There is nothing that the art world loves more than four days of non-stop money spending and networking. The Miami art fairs are quick to come and go, but this week DailyServing will track some of the highs and lows of this year’s spectacle. DailyServing writers John Pyper, Benjamin Bellas and Rebekah Drysdale weigh in on the more noteworthy works exhibited this year.
We continue this week’s coverage with Rebekah Drysdale’s review of Rainbow City.
Art Basel Miami Beach invades the shores of Dade County each December, bringing its legion of satellite fairs, pop up shows, performances, and, of course, parties. The overwhelming amount of activity can create cultural conflict for those who strive to see it all; dissecting the extensive programming is a waste of time. This year, I spent less time perusing the booths at the Convention Center and worrying about which satellite fairs to attend. Instead, I opted to embrace whatever came my way. Traveling with friends helps assuage my own art fair anxieties.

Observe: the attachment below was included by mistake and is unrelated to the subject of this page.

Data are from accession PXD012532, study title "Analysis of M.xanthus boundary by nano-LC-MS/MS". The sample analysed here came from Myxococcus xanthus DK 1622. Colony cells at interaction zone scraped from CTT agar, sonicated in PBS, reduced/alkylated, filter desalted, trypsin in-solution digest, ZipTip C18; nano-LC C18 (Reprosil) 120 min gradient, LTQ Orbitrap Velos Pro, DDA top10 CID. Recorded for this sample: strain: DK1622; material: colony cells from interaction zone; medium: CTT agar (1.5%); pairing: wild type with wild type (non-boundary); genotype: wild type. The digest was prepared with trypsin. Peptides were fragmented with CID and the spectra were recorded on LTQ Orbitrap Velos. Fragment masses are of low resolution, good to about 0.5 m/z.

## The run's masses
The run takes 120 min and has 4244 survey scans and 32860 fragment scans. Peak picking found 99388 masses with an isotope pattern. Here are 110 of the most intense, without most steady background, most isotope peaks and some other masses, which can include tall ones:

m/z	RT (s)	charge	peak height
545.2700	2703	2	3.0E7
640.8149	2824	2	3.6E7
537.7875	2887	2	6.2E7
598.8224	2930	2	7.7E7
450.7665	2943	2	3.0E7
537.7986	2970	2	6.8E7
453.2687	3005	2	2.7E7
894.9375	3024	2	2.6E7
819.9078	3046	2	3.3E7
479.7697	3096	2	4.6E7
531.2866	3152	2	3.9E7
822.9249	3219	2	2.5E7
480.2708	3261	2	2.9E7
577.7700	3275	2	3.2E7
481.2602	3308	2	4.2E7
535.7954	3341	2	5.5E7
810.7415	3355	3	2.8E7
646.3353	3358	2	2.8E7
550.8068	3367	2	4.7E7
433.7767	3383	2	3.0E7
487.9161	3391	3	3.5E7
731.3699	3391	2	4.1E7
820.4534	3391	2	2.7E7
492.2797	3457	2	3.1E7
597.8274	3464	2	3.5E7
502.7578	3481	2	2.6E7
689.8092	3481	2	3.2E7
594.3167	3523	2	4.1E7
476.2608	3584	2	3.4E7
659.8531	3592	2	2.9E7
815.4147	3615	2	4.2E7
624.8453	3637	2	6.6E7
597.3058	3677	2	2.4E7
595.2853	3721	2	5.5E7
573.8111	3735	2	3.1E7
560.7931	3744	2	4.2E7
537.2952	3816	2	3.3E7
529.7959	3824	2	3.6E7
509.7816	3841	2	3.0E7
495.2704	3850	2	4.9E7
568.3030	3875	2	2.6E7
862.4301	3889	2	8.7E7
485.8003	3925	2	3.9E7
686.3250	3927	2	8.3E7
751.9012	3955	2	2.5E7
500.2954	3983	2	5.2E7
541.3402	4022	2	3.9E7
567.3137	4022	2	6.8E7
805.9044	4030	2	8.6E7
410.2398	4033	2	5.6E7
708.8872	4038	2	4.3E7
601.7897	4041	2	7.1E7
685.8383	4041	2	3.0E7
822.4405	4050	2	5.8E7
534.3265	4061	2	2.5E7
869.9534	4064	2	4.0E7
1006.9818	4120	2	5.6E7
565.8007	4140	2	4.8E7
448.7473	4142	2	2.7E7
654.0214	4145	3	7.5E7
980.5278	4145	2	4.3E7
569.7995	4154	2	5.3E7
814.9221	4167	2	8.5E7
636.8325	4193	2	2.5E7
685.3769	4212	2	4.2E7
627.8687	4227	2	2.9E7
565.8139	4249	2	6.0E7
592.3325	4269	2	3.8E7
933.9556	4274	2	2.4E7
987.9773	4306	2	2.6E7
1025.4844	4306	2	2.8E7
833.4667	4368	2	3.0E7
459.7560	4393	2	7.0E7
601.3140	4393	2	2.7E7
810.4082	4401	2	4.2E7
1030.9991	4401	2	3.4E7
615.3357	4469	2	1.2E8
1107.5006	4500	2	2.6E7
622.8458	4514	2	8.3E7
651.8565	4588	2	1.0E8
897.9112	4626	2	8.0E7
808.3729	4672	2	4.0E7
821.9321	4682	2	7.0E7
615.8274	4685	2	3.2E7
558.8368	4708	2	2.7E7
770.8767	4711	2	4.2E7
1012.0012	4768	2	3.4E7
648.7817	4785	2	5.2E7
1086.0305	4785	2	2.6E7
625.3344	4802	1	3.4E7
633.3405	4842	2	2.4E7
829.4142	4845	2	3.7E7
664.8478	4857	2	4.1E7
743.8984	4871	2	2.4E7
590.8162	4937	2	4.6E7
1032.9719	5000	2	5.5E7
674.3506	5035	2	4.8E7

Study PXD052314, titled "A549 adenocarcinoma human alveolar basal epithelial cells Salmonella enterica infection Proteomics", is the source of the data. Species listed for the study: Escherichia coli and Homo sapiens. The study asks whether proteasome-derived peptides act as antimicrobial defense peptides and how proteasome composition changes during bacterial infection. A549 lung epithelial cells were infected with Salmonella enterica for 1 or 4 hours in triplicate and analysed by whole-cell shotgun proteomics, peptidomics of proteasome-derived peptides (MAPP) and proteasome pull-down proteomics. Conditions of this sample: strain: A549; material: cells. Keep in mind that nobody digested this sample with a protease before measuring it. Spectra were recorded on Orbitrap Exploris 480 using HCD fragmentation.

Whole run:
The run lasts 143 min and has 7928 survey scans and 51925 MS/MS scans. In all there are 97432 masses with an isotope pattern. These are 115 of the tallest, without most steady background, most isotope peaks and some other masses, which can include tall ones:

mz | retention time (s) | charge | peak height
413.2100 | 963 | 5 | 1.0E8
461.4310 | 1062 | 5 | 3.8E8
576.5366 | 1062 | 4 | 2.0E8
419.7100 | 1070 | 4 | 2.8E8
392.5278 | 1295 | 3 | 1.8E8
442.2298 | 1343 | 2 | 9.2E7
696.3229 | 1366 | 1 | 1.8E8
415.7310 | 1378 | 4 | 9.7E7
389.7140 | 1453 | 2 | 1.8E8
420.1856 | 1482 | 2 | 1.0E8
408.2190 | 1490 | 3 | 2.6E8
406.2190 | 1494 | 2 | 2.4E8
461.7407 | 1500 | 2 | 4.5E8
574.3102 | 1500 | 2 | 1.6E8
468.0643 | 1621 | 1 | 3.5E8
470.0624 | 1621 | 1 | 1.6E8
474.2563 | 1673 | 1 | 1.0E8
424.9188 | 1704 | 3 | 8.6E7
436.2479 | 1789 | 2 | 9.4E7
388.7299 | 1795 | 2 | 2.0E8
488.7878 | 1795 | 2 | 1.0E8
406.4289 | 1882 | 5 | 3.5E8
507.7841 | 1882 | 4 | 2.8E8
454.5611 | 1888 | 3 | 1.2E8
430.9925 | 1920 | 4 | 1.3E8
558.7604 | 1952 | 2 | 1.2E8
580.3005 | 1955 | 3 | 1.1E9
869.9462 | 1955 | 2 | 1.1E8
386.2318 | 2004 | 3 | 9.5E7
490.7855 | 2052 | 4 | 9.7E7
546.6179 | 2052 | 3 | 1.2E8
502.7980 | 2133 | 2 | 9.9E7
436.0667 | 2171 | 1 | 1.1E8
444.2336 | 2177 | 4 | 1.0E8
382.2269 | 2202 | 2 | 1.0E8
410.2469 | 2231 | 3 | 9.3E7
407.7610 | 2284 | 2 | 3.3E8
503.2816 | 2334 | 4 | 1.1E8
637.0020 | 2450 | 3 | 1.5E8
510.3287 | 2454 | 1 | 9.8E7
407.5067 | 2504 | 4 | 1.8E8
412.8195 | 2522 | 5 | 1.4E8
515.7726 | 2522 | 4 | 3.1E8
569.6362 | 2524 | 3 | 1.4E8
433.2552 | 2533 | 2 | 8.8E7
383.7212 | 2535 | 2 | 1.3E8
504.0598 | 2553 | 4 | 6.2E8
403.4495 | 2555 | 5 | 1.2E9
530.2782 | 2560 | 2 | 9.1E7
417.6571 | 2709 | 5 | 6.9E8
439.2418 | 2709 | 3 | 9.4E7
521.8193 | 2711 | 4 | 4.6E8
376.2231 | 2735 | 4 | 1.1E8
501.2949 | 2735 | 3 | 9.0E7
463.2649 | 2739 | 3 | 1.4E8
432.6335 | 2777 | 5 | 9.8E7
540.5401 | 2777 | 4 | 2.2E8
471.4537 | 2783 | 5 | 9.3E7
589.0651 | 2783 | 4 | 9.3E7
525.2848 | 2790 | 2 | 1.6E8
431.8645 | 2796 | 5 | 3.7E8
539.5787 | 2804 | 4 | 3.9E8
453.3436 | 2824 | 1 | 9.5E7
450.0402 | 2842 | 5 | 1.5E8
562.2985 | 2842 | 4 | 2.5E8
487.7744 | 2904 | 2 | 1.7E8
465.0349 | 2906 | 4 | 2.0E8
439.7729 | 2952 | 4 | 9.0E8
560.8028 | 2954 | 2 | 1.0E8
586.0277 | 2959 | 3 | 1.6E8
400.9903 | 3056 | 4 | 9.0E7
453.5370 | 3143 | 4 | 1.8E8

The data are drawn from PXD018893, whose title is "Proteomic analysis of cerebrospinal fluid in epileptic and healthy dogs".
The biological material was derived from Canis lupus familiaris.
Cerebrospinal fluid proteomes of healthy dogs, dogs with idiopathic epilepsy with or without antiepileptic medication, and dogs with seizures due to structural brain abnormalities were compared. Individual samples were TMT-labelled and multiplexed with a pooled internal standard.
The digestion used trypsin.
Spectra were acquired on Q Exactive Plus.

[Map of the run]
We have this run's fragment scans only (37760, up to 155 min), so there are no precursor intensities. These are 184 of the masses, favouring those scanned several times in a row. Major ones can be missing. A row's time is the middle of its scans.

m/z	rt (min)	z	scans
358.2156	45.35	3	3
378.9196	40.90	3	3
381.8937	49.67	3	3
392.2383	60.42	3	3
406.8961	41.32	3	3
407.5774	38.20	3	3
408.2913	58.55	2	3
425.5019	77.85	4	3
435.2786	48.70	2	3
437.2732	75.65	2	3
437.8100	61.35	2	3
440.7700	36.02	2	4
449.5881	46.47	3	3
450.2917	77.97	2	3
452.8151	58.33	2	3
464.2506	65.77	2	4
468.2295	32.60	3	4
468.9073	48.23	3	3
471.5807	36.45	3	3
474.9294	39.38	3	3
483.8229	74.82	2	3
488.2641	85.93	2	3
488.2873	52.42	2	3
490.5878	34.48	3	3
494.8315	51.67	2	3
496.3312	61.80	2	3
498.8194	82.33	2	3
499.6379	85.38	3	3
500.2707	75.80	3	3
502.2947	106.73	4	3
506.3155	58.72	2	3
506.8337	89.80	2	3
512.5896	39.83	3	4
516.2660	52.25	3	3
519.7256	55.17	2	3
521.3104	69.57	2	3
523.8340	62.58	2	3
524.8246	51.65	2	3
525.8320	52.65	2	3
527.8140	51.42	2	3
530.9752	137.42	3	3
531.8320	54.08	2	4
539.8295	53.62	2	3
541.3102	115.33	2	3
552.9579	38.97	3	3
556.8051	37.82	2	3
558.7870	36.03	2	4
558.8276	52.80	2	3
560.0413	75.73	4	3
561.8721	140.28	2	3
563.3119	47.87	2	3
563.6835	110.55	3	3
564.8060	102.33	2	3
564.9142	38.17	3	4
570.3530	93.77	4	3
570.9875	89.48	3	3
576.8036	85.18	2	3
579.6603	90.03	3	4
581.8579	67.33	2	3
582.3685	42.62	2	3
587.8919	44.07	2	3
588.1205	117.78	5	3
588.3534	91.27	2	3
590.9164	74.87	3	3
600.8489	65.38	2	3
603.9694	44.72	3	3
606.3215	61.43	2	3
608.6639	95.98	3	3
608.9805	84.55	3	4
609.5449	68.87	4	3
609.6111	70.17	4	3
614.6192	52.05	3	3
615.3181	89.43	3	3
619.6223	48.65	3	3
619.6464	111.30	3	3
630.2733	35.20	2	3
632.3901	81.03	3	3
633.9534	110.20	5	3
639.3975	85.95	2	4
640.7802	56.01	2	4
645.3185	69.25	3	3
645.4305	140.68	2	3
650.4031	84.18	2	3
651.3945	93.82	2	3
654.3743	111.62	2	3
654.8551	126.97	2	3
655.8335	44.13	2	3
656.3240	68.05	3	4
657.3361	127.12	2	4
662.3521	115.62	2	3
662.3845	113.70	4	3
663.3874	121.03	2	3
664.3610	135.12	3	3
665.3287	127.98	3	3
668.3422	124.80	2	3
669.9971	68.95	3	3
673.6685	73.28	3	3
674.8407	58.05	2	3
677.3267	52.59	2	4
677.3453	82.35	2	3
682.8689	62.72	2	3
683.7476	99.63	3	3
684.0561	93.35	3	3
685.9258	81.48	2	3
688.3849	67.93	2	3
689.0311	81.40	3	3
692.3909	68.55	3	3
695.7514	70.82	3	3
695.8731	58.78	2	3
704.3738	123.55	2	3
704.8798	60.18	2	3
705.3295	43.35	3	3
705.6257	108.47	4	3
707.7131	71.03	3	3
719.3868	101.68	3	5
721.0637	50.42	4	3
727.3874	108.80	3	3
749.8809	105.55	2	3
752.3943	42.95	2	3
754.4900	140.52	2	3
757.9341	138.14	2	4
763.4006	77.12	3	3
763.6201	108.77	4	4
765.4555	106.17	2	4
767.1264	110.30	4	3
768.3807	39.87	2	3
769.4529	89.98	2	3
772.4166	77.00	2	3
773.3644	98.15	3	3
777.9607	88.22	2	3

I attended Design Miami/ for the first time, due to its new and imminent presence on the P-Lot of the Miami Beach Convention Center, directly behind Art Basel. As noted by the fair’s acting director, Wava Carpenter, “There’s something magical about placing high quality design in such close proximity to high quality art; it’ll make for a very interesting conversation about the nature, boundaries and overlap between them.” Carpenter’s comment transcends this immediate comparison.
After touring the Design Miami/ tent designed by Moorhead & Moorhead, I took the shuttle downtown, where I encountered FriendsWithYou‘s environmental installation Rainbow City, a idyllic realm of childhood sounds, imagery and attitudes. Inspired by the Hindu festival Holi, Rainbow City consisted of forty inflatable characters, ranging in height from ten to forty feet. Their simple geometric design, pleasing primary palette, and repetitive sonic elements awakened a juvenescent spirit within observers of any age.
It is important to move past analysis of accessibility of these fair(s) in order to enjoy the present experience, for there remains some intrinsic connection amongst it all. As FriendsWithYou states, “Rainbow City invites spectators to participate in a responsive environment, offering an opportunity to connect physically and psychologically with an energetic yet ephemeral setting.” After all, is this not what we are all here to do?